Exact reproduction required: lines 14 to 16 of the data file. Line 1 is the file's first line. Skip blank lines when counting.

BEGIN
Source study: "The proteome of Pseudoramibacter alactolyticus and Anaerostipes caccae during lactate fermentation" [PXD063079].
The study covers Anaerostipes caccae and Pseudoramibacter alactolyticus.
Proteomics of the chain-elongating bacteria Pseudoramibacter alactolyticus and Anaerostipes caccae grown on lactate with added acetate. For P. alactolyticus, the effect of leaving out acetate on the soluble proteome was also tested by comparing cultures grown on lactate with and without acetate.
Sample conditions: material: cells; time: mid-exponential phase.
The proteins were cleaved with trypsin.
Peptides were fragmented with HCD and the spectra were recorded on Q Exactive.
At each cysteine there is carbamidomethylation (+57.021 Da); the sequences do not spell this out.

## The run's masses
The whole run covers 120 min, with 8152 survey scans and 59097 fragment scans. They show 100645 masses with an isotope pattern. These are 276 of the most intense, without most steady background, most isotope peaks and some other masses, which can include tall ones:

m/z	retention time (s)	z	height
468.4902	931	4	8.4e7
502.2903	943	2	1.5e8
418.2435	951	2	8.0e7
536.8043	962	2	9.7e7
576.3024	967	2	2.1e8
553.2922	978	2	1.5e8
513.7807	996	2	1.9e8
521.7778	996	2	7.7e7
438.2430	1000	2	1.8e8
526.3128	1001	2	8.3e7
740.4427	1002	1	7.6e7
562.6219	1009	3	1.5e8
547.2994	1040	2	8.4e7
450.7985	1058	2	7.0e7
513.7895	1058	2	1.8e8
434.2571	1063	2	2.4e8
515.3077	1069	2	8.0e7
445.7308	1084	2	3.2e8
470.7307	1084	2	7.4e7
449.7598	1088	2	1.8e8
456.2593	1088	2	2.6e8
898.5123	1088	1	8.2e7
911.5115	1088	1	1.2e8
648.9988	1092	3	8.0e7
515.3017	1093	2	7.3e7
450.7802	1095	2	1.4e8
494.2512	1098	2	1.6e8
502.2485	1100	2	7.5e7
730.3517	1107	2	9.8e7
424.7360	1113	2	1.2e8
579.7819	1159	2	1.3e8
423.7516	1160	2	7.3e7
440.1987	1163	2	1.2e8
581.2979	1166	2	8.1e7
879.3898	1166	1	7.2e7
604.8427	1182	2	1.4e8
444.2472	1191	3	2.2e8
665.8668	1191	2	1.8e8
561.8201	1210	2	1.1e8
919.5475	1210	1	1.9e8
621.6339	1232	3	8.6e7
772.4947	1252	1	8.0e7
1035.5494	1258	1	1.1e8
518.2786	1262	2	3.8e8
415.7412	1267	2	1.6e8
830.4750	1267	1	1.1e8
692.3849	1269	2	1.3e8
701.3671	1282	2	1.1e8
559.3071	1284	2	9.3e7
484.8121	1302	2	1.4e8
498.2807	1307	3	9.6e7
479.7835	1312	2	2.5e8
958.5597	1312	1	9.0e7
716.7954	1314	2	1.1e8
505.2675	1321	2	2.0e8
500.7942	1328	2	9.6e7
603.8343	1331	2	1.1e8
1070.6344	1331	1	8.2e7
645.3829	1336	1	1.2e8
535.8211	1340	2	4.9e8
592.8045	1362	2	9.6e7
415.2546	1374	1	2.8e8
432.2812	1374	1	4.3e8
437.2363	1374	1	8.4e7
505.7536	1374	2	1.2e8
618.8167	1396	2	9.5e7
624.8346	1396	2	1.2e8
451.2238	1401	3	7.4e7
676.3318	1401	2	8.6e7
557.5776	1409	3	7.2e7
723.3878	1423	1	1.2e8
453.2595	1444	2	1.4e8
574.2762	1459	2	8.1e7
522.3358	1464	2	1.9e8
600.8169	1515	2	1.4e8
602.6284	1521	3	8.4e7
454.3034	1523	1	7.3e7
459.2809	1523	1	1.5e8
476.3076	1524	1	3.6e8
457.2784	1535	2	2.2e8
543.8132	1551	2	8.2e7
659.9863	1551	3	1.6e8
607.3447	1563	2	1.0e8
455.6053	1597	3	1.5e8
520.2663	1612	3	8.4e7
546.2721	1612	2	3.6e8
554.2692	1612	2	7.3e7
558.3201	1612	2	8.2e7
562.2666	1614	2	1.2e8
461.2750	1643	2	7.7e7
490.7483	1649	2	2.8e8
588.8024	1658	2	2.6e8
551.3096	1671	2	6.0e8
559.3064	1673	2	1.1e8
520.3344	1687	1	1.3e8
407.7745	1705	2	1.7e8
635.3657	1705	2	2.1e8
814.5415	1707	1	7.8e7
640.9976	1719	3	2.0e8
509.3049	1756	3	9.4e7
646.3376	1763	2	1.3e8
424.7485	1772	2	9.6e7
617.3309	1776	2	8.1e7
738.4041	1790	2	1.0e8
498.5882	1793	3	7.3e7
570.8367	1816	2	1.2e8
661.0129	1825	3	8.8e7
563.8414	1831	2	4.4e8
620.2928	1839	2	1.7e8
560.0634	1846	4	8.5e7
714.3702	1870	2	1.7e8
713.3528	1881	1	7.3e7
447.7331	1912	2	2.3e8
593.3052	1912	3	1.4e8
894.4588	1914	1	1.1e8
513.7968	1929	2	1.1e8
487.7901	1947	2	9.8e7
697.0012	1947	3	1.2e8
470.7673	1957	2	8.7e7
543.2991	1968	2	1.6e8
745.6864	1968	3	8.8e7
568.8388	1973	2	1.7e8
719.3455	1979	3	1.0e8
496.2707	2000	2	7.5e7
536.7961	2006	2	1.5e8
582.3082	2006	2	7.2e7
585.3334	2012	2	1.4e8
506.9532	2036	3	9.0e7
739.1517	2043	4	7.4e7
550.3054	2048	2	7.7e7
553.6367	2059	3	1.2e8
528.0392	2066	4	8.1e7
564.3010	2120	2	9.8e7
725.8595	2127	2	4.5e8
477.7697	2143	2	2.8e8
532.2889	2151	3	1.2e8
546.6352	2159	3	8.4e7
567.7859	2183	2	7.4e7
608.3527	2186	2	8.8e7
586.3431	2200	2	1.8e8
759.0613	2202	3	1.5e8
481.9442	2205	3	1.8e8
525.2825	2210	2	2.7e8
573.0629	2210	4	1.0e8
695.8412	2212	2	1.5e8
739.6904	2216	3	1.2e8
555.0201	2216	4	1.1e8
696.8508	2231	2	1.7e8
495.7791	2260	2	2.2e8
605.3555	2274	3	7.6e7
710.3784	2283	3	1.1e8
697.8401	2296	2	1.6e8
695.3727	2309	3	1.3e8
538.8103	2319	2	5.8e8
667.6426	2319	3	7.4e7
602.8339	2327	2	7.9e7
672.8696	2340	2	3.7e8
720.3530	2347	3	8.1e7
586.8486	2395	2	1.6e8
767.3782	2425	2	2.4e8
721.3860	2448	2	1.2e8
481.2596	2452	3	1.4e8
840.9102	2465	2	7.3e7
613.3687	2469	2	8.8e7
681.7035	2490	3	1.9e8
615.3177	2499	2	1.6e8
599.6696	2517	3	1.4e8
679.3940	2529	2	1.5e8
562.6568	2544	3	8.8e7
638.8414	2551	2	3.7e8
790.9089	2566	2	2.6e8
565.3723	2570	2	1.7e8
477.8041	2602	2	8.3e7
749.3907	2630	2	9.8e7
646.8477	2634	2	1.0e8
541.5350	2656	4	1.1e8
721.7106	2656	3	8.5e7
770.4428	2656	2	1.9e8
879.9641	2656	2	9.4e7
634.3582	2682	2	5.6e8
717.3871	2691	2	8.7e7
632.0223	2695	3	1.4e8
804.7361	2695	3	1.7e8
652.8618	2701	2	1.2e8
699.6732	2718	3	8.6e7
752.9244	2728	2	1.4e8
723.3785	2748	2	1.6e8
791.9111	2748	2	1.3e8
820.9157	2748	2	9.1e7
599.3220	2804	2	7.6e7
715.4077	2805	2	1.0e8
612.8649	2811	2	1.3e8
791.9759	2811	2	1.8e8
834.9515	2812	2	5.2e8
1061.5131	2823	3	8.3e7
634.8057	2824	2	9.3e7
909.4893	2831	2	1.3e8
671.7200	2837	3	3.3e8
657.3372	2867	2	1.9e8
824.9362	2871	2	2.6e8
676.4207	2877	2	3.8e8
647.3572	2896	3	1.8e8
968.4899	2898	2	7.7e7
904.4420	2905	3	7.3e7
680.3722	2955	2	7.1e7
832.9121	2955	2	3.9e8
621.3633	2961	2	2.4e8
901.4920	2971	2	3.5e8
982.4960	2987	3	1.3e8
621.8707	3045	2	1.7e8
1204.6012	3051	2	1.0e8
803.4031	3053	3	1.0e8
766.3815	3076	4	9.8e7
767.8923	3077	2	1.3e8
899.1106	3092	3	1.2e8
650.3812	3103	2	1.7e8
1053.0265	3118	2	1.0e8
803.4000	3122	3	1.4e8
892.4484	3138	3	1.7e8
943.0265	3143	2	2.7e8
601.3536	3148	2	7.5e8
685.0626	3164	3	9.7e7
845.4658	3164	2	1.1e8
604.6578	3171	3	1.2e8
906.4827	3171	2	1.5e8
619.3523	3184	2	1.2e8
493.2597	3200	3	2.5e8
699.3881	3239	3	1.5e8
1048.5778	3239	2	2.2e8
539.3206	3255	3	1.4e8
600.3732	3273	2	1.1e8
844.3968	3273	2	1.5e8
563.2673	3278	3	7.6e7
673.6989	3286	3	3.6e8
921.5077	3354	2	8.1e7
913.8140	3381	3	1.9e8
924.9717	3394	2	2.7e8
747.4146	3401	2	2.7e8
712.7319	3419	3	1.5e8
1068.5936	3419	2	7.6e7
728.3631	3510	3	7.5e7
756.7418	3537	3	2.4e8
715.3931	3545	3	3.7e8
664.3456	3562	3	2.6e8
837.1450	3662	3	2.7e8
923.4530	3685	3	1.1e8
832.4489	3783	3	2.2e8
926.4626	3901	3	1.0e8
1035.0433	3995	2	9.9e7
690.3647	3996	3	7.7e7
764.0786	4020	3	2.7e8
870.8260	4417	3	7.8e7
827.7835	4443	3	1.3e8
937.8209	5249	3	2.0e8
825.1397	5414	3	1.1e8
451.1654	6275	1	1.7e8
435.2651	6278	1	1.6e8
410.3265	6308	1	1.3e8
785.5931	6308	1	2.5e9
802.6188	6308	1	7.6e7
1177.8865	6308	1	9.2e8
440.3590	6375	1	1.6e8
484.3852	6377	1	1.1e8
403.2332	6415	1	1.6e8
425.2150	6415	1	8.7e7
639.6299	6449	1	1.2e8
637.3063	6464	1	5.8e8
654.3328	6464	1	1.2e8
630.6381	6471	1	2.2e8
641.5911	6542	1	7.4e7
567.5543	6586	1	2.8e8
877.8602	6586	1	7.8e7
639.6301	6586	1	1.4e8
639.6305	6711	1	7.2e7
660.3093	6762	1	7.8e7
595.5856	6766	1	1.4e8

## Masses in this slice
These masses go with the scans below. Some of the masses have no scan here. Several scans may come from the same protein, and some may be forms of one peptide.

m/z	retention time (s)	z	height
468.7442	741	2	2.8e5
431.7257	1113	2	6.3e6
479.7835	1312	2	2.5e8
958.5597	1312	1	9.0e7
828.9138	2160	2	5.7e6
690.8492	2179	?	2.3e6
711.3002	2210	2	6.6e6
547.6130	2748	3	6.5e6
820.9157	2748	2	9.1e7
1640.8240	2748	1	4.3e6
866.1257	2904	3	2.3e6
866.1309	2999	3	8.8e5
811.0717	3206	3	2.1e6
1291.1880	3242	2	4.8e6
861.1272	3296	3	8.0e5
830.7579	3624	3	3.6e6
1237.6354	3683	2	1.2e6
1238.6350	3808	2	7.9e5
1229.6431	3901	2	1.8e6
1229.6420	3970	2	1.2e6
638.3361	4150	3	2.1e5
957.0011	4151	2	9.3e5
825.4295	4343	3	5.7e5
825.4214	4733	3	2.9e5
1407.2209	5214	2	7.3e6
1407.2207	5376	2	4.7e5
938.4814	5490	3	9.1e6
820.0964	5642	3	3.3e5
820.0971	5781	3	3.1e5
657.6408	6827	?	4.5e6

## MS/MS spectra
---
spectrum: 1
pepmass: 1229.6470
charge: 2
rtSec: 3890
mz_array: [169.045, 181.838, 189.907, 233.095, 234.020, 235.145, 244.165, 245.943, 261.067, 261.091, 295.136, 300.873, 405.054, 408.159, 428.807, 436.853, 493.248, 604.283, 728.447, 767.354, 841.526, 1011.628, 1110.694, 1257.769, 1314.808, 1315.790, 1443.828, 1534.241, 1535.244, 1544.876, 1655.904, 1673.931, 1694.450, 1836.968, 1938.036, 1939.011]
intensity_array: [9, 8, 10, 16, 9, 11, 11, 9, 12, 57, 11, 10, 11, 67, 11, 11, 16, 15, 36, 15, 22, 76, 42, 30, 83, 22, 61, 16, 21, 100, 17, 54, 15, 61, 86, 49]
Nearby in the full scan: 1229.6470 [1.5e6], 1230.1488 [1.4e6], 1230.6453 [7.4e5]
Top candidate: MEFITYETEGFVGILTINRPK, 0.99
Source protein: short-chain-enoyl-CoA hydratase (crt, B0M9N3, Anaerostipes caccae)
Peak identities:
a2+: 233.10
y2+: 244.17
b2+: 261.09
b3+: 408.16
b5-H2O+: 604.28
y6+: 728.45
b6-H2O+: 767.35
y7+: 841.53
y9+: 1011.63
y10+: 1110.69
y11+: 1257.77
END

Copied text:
536.8043	962	2	9.7e7
576.3024	967	2	2.1e8
553.2922	978	2	1.5e8